Crede maneuver is a simple procedure once you learn how to perform it properly. Below are the steps involved;
Verify doctor’s advice
Prepare the necessary equipment
Follow the hospital’s protocol to confirm the patient’s identity
Get the patient to relax by explaining the procedure
Get the patient into position (fowler’s position or standing) and set the urinal/bedpan, or assist them to the bedside commode/toilet
Place your palms on the patient’s abdomen below the belly button, then firmly stroke downwards severally to stimulate the voiding reflex
Apply pressure directly on the bladder by placing one hand on top of the other over the pubic arch
After exerting pressure on the bladder and triggering the voiding reflex on the urethral sphincter muscles, the urine should flow out
Complications of Crede Maneuver
Essentially, the crede maneuver should not be used as a primary method of bladder voiding but should complement other interventions such as self-catheterization or pending a medical procedure. Emptying the bladder using crede maneuver over a long time is not safe.
Possible complications include:
High bladder pressure
Situations When Crede Maneuver Should Be Avoided
There are medical situations that may render the crede maneuver inappropriate. These include issues such as;
After abdominal surgery before complete healing of the incision
Alternatives of Crede Maneuver
As earlier indicated, the crede maneuver is not efficient in emptying the bladder completely. However, it’s a handy procedure that can be used as a temporal measure before procedures with a high efficacy rate are applied.
Alternatives of Crede Maneuver include;
Valsalva maneuver – This involves straining the abdominal muscles. To perform a Valsalva maneuver, you sit on the toilet and push down the way you do during a bowel movement. For added pressure, you can compress your lower abdomen with your forearm.
Suprapubic tapping – This involves tapping the area between your navel and pubic bone rhythmically to stimulate the voiding reflex. Essentially, you should tap the suprapubic region repeatedly for 30 seconds at one tap per second.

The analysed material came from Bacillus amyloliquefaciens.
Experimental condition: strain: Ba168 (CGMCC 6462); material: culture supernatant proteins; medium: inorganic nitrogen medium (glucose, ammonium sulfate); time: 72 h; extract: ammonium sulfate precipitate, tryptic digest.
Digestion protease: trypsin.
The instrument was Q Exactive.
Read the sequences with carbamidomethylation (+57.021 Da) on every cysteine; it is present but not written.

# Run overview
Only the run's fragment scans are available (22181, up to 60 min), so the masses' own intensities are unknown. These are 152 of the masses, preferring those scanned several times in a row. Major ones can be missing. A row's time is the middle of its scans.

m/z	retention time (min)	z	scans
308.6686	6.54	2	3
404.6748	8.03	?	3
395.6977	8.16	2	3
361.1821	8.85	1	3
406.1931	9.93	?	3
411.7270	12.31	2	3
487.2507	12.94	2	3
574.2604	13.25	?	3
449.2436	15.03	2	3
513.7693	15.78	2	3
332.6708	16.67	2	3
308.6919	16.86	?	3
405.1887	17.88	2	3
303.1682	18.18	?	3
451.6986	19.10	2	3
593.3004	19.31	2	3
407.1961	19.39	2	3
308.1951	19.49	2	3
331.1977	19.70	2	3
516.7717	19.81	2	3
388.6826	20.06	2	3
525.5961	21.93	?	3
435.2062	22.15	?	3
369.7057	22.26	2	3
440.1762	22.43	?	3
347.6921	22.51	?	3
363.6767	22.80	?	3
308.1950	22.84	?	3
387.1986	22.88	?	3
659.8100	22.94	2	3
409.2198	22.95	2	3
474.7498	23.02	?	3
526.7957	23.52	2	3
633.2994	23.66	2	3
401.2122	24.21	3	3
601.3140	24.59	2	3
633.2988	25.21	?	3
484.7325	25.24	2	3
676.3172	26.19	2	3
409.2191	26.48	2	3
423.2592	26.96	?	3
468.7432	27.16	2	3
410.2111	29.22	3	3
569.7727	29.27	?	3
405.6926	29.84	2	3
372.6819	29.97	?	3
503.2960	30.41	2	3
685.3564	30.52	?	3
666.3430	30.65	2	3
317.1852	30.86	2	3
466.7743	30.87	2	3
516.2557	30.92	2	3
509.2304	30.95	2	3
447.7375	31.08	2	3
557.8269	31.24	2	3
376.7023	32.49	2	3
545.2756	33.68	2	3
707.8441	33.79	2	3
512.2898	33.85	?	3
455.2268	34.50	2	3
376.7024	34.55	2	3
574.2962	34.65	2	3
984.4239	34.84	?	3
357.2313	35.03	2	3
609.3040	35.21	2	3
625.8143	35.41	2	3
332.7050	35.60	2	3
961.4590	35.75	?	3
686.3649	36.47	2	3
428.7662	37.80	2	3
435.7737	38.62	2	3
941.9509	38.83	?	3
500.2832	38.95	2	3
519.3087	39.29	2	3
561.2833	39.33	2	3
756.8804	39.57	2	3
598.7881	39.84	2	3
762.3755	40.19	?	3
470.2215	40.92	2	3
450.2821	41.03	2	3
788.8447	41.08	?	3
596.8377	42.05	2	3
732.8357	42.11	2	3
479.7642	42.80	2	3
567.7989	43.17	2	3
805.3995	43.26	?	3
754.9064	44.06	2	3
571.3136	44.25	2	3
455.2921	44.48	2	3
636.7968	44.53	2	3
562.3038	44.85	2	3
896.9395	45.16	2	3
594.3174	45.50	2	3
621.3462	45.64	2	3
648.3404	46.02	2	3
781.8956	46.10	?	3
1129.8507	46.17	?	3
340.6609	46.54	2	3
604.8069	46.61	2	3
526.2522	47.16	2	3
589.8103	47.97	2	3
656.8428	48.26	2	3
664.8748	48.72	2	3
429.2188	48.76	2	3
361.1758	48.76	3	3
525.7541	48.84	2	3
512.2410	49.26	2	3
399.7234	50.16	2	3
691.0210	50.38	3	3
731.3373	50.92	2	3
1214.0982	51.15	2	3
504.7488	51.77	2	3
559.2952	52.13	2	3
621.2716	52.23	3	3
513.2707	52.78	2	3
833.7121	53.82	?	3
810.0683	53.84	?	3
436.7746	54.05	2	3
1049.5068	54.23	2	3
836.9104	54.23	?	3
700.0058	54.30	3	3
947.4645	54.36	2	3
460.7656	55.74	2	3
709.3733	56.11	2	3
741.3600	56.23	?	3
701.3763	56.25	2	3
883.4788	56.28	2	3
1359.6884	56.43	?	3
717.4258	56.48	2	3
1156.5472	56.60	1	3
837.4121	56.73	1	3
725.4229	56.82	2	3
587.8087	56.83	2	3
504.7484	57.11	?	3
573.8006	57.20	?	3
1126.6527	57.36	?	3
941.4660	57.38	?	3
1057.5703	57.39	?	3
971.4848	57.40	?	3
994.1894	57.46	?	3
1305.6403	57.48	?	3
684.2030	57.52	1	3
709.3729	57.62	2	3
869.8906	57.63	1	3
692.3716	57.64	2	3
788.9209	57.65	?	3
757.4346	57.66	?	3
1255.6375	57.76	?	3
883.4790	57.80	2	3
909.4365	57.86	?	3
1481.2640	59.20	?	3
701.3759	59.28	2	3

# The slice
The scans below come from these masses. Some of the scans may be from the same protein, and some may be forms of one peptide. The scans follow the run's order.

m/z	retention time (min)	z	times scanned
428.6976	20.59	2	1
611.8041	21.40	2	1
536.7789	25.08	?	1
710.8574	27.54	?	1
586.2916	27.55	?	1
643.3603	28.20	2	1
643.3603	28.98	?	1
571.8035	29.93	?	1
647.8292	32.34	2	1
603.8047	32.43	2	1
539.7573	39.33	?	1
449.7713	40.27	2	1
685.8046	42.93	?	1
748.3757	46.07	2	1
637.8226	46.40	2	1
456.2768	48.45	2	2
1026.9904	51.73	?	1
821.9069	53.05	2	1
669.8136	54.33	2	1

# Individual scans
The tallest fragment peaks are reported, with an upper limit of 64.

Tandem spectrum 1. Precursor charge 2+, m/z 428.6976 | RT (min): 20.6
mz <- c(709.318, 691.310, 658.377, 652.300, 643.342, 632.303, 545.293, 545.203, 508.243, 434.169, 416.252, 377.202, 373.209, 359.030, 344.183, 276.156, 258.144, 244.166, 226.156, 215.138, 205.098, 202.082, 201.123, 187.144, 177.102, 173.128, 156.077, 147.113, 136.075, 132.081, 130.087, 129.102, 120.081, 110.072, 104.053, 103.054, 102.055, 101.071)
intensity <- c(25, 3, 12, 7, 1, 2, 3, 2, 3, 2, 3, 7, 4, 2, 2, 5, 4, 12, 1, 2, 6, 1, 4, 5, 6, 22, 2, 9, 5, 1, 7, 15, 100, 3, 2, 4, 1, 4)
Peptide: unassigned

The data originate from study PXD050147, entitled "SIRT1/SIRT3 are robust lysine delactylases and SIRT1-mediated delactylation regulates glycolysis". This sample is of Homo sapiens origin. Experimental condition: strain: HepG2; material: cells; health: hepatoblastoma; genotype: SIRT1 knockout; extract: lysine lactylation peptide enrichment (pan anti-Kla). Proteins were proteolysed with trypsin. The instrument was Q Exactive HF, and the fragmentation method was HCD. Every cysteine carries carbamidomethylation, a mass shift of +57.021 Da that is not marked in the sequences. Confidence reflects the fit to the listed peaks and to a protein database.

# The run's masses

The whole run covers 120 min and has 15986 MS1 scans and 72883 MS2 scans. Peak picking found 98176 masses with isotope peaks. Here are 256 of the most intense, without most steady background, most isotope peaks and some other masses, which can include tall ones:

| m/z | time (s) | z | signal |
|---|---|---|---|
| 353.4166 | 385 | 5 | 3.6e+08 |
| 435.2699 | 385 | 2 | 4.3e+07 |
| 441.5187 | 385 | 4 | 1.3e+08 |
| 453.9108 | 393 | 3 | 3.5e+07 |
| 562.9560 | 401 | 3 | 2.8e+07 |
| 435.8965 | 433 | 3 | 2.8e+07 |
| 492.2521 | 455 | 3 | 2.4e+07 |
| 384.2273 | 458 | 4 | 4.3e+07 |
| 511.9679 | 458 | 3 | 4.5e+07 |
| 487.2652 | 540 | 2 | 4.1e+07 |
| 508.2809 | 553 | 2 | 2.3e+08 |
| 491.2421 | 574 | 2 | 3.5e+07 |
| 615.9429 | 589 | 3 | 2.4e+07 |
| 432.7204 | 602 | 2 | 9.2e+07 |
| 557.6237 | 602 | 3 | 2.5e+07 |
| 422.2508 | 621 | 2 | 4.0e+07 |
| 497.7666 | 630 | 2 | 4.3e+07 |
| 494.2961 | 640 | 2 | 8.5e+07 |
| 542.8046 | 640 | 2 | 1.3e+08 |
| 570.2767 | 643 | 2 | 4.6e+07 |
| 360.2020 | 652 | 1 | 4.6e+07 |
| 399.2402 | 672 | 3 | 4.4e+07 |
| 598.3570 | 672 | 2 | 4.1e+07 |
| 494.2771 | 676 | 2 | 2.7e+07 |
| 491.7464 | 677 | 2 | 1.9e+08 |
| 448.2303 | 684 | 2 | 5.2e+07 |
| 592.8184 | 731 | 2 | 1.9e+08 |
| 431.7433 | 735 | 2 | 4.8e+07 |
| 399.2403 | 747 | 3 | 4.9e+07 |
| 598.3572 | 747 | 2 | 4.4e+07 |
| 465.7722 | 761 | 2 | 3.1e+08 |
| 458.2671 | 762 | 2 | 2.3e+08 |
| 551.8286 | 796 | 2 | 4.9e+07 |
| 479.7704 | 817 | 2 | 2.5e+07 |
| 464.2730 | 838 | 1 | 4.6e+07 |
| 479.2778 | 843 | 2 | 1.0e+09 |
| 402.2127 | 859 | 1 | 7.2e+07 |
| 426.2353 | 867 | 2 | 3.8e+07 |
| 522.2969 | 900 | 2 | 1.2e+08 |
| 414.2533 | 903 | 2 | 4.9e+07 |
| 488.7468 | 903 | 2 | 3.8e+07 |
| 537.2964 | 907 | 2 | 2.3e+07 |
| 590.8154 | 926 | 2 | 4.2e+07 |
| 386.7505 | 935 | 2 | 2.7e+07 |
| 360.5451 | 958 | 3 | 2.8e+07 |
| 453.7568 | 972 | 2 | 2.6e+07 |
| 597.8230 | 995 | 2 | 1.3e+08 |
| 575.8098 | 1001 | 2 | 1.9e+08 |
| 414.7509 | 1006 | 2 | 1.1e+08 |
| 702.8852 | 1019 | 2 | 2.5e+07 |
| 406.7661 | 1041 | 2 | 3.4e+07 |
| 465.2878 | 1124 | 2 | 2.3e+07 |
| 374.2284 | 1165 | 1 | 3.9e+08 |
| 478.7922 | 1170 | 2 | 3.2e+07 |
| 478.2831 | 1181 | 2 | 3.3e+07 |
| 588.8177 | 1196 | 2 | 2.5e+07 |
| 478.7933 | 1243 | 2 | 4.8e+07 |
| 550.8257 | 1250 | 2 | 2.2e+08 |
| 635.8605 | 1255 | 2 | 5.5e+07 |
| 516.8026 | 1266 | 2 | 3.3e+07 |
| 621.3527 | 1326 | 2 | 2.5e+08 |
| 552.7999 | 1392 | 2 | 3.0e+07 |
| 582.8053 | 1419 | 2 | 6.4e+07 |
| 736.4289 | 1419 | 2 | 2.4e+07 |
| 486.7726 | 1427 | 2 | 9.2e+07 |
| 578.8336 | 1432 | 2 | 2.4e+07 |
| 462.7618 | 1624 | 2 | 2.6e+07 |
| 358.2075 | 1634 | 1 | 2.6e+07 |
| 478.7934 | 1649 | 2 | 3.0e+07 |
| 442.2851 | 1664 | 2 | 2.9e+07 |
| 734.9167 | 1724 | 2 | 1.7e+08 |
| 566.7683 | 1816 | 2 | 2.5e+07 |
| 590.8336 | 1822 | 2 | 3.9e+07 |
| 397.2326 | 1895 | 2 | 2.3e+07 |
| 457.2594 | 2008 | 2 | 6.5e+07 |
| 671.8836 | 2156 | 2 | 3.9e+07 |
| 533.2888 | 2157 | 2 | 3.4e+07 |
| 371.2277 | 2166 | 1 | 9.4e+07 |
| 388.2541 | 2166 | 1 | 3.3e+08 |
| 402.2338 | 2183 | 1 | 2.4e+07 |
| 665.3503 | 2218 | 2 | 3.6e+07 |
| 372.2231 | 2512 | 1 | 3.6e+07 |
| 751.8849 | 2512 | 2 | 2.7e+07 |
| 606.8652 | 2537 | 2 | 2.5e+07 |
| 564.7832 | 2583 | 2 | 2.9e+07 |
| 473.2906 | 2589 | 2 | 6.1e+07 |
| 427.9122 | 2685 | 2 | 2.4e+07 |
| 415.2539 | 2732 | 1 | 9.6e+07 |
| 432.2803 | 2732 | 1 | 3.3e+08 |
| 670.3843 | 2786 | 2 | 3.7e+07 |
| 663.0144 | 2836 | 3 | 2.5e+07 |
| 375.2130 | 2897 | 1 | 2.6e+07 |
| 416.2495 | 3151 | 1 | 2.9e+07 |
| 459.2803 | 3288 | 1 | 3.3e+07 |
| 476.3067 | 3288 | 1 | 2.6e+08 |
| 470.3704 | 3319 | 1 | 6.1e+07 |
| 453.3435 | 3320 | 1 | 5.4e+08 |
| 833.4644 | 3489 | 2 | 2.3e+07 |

This should trigger the nerves and cause the external urethra sphincter to relax and let out urine.
Catheterization – In case of acute urine retention, immediate urine removal is necessary, which can be done using a catheter. However, catheterization can also be used for CUR cases.
This involves inserting a catheter inside the urethra to remove the urine, which can either be indwelling or intermittent.
With indwelling catheterization, the catheter is left in the bladder, while intermittent involves inserting on a need basis then removed after urination. Intermittent catheterization can be done at the hospital, or the patient can be taught how to do it independently at home.
Medication – Once the cause of the urinary retention has been established, an appropriate remedy can be administered to cure the problem. Medicine may include;
5-alpha reductase inhibitors (treats prostate enlargement by shrinking it)
Alpha-blockers (relaxes the muscles in the bladder neck, and prostate)
Antibiotics (treats UR-causing infections), etc.
Cystoscopy (finds and removes possible blockages such as urinary tract stones)
Laser therapy (breaks up the blockage to reduce obstruction)
UroLift (lifts the prostate back from the urethra to allow urine to flow through)
Vaginal pessary (combats urine leakage)
Urethral dilation (treats urethral stricture by increasing the urethral opening gradually)
Surgery – If the above interventions fail to resolve urine retention, surgery can be done as a last resort. This may include;
Repairing abnormal bladder
Removing a part of the prostate
Repairing pelvic organ prolapse
Repairing urethral strictures
Removing the urinary-causing tumor
Bladder training – Urination is a natural process that involves the contraction of the bladder muscles and relaxation of the sphincter muscles to let the urine out. When a person is anxious, the sphincter muscles may fail to relax, causing the holding back of urine.
Practicing relaxation techniques has been known to help some patients overcome the challenge of urinary retention. Relaxing allows the body to function normally, which helps the sphincter muscles open up the urethra for the urine to flow freely.
Therapy – Involves performing Kegel exercises (pelvic floor muscles exercises) to train the muscles to function optimally, enabling you to regain control over the pelvic area. Usually, the patient tightens and relaxes the pelvic muscles repeatedly, e.g., holding them tight for 5 seconds, then relaxing them for another 5 seconds and repeating the procedure about ten times, three times per day.